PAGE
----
[Test]
public void myClass_must_have_one_single_paramter_ctor()
{
    Type type = typeof(MyClass);

    const BindingFlags Flags = (BindingFlags.Public | BindingFlags.Instance);

    ConstructorInfo[] ctors = type.GetConstructors(Flags);

    Assert.AreEqual(1, ctors.Length, "Ctor count.");

    ParameterInfo[] args = ctors[0].GetParameters();

    Assert.AreEqual(1, args.Length, "Ctor parameter count.");

    Assert.AreEqual(typeof(string), args[0].ParameterType, "Ctor parameter type.");
}

public class MyClass
{
    public MyClass(string woo) {}
}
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1  
+1 - the only sensible way to do this is at build time - either a unit test, or perhaps a code analysis rule. –  Joe Feb 2 '11 at 12:22
    
Where should i add this method? I have never added such methods. Please guide me. –  samar Feb 2 '11 at 12:25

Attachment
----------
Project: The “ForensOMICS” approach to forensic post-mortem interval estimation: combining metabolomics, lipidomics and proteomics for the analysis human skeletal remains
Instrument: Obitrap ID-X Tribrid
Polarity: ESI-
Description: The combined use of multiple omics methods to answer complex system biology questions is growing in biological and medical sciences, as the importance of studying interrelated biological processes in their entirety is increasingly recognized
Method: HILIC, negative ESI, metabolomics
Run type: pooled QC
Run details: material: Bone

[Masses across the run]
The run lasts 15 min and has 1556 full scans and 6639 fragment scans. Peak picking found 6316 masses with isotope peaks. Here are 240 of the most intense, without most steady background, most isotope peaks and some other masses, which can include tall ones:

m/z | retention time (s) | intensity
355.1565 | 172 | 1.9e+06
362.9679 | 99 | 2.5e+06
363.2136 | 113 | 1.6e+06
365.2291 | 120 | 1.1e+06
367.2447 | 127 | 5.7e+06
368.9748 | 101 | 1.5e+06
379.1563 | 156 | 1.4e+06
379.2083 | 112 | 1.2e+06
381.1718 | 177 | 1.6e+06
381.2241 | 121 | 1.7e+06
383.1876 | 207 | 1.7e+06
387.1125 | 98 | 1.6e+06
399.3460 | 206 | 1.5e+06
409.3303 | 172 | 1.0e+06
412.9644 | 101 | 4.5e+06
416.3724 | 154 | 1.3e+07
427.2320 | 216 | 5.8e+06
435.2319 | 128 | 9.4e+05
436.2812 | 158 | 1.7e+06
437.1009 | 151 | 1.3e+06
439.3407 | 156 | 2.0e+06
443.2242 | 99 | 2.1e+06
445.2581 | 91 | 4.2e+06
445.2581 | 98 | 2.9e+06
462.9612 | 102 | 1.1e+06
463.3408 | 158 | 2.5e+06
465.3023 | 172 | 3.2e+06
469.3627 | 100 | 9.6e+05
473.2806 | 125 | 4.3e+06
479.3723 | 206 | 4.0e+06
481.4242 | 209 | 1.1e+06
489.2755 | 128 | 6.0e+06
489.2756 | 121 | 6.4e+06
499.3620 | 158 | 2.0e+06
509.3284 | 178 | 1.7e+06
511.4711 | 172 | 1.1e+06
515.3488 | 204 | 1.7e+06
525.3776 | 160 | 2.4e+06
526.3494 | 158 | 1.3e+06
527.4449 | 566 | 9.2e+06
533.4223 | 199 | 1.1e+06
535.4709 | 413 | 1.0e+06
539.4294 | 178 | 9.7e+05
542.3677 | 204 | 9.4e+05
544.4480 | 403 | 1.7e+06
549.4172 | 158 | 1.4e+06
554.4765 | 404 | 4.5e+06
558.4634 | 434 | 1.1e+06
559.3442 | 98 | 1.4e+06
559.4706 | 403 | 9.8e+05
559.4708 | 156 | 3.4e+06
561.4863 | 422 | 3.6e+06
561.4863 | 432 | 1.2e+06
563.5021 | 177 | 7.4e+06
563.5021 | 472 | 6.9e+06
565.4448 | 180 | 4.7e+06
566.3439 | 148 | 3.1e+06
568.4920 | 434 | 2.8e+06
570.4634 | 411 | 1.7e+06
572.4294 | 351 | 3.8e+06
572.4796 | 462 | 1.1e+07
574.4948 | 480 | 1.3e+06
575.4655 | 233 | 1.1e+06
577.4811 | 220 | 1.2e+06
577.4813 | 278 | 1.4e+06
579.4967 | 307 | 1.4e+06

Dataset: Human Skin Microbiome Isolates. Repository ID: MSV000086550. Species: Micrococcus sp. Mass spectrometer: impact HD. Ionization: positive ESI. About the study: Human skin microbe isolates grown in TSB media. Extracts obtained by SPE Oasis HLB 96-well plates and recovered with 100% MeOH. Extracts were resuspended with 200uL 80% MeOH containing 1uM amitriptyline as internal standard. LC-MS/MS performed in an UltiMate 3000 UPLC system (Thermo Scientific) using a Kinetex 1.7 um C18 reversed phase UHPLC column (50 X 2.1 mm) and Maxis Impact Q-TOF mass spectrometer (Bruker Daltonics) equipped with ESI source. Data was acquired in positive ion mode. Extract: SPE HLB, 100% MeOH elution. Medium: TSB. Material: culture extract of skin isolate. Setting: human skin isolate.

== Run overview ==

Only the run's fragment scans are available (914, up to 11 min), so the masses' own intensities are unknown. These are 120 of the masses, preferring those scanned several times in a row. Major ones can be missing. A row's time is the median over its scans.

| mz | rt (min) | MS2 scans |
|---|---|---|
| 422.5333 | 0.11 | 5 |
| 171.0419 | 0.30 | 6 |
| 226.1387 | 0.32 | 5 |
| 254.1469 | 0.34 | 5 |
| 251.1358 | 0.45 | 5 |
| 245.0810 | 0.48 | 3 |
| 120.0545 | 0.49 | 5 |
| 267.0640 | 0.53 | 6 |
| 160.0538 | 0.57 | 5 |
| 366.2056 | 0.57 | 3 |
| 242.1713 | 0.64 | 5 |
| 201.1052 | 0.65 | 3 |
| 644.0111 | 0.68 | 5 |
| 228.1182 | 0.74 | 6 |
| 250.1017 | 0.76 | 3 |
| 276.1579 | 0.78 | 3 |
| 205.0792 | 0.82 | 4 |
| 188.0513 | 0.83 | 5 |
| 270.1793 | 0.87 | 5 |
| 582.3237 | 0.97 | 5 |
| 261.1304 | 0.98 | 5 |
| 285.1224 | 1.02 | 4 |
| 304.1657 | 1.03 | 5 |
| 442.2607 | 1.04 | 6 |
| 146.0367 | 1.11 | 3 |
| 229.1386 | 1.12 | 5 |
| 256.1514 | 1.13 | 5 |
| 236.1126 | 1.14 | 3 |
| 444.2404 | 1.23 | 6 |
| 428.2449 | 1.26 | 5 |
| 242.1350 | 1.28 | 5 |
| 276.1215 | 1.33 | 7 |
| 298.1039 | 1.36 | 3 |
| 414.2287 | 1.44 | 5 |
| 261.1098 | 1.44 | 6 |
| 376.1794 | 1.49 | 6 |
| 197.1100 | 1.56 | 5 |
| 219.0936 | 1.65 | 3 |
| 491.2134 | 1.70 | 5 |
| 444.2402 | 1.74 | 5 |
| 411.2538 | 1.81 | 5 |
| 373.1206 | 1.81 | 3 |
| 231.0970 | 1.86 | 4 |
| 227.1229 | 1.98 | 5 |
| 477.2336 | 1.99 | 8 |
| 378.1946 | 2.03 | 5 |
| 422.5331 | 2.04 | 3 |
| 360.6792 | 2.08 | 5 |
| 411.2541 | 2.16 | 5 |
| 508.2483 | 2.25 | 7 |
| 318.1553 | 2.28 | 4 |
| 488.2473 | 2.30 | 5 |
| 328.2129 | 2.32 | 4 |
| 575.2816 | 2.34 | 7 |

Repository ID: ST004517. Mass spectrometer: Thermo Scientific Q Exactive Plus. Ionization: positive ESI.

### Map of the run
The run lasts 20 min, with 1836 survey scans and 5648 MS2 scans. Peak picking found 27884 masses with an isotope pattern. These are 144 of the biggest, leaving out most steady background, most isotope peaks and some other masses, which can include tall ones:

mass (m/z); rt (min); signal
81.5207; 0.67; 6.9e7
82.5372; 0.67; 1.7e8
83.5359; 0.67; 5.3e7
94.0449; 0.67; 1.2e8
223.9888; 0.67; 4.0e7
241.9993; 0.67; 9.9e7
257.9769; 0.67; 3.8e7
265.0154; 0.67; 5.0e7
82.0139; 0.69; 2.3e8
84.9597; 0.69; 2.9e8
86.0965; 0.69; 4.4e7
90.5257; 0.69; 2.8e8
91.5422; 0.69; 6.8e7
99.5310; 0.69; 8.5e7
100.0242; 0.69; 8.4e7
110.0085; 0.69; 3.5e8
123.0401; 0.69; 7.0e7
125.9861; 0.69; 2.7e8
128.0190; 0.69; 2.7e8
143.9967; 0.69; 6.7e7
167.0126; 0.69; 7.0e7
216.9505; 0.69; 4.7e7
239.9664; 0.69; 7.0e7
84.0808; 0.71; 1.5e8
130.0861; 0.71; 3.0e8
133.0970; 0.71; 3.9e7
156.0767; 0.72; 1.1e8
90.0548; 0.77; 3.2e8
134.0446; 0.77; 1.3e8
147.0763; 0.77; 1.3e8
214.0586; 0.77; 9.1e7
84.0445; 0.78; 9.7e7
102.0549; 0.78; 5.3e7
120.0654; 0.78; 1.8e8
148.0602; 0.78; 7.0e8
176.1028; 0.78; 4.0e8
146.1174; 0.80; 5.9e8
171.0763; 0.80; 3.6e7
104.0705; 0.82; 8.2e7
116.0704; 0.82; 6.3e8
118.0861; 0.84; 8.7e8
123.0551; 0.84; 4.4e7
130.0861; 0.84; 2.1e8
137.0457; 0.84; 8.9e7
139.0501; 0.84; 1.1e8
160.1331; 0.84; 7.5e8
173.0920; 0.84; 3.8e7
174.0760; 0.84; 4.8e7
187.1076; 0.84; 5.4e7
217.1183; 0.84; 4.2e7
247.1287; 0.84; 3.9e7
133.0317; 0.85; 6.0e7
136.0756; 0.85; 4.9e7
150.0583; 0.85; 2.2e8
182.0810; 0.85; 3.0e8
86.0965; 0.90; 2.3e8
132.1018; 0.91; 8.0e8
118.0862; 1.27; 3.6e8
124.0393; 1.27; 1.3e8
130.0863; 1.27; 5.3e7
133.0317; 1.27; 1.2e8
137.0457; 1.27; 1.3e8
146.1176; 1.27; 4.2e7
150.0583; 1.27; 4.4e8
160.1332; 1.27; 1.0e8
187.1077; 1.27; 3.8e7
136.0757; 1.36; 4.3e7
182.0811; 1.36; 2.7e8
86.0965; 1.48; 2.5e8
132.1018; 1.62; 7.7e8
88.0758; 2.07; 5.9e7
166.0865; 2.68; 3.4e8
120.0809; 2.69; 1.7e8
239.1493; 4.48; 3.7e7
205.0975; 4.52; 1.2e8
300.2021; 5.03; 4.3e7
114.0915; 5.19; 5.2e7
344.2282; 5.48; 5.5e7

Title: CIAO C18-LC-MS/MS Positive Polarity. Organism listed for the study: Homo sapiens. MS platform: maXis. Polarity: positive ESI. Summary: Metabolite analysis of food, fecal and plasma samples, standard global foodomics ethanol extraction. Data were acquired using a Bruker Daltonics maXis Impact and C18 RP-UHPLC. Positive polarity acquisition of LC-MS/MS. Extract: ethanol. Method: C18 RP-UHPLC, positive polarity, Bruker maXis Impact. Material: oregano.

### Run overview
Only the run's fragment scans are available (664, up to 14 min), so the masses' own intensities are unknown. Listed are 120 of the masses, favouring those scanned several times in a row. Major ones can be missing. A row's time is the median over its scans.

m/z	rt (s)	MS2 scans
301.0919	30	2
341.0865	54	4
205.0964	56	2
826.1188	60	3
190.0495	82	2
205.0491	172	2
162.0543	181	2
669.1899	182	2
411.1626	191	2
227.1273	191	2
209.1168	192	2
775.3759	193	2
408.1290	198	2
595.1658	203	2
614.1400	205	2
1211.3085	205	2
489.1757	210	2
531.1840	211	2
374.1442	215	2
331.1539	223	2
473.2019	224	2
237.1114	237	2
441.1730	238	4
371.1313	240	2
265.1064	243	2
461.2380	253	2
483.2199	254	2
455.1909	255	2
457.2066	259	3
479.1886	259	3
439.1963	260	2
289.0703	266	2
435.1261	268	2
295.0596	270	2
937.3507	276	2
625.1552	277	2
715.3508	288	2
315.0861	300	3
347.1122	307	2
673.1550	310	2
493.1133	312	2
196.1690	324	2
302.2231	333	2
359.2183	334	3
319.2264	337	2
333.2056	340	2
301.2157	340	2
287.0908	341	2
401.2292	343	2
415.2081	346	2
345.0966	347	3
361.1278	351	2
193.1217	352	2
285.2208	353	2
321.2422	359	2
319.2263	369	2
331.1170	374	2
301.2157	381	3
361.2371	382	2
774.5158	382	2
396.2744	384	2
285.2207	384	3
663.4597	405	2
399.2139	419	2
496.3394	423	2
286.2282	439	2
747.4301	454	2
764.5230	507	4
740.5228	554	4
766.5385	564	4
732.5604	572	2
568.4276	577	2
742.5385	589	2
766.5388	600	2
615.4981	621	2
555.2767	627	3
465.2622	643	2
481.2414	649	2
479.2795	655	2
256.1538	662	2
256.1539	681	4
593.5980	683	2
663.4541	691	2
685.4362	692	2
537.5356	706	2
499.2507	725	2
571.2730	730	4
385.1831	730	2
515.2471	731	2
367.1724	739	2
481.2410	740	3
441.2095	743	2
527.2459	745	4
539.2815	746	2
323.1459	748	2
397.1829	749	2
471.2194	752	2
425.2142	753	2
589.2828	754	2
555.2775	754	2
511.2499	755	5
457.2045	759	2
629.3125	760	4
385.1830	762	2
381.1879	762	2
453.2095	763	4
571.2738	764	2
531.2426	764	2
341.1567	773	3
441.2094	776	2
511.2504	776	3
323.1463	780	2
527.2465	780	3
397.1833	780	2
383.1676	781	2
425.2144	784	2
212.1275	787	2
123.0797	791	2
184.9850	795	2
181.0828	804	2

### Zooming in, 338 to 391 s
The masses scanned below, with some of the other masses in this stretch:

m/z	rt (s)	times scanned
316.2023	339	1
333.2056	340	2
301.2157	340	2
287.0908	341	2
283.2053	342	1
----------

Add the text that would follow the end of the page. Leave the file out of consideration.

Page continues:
@samar Do you have a build system for your project? –  Tim Lloyd Feb 2 '11 at 12:27
    
Build System??? What is that? Never heard of it. –  samar Feb 2 '11 at 12:32
    
@samar You have many developers, and no build system - and by the looks of it no unit tests either - ok. A build system is responsible for performing automated builds of your software. As well as compiling your software, it is typically responsible for running other tasks such as test suites. In this way changes made by members of the development team are automatically and continuously integrated into the product and built and usually at a minimum automatically tested (the code above is an example of a test). These days it's pretty standard practice (I hope) and a basic quality hallmark. –  Tim Lloyd Feb 2 '11 at 12:39

All classes have one constructor. If you don't specify one in the source code, the compiler will add an empty public constructor - the equivalent of: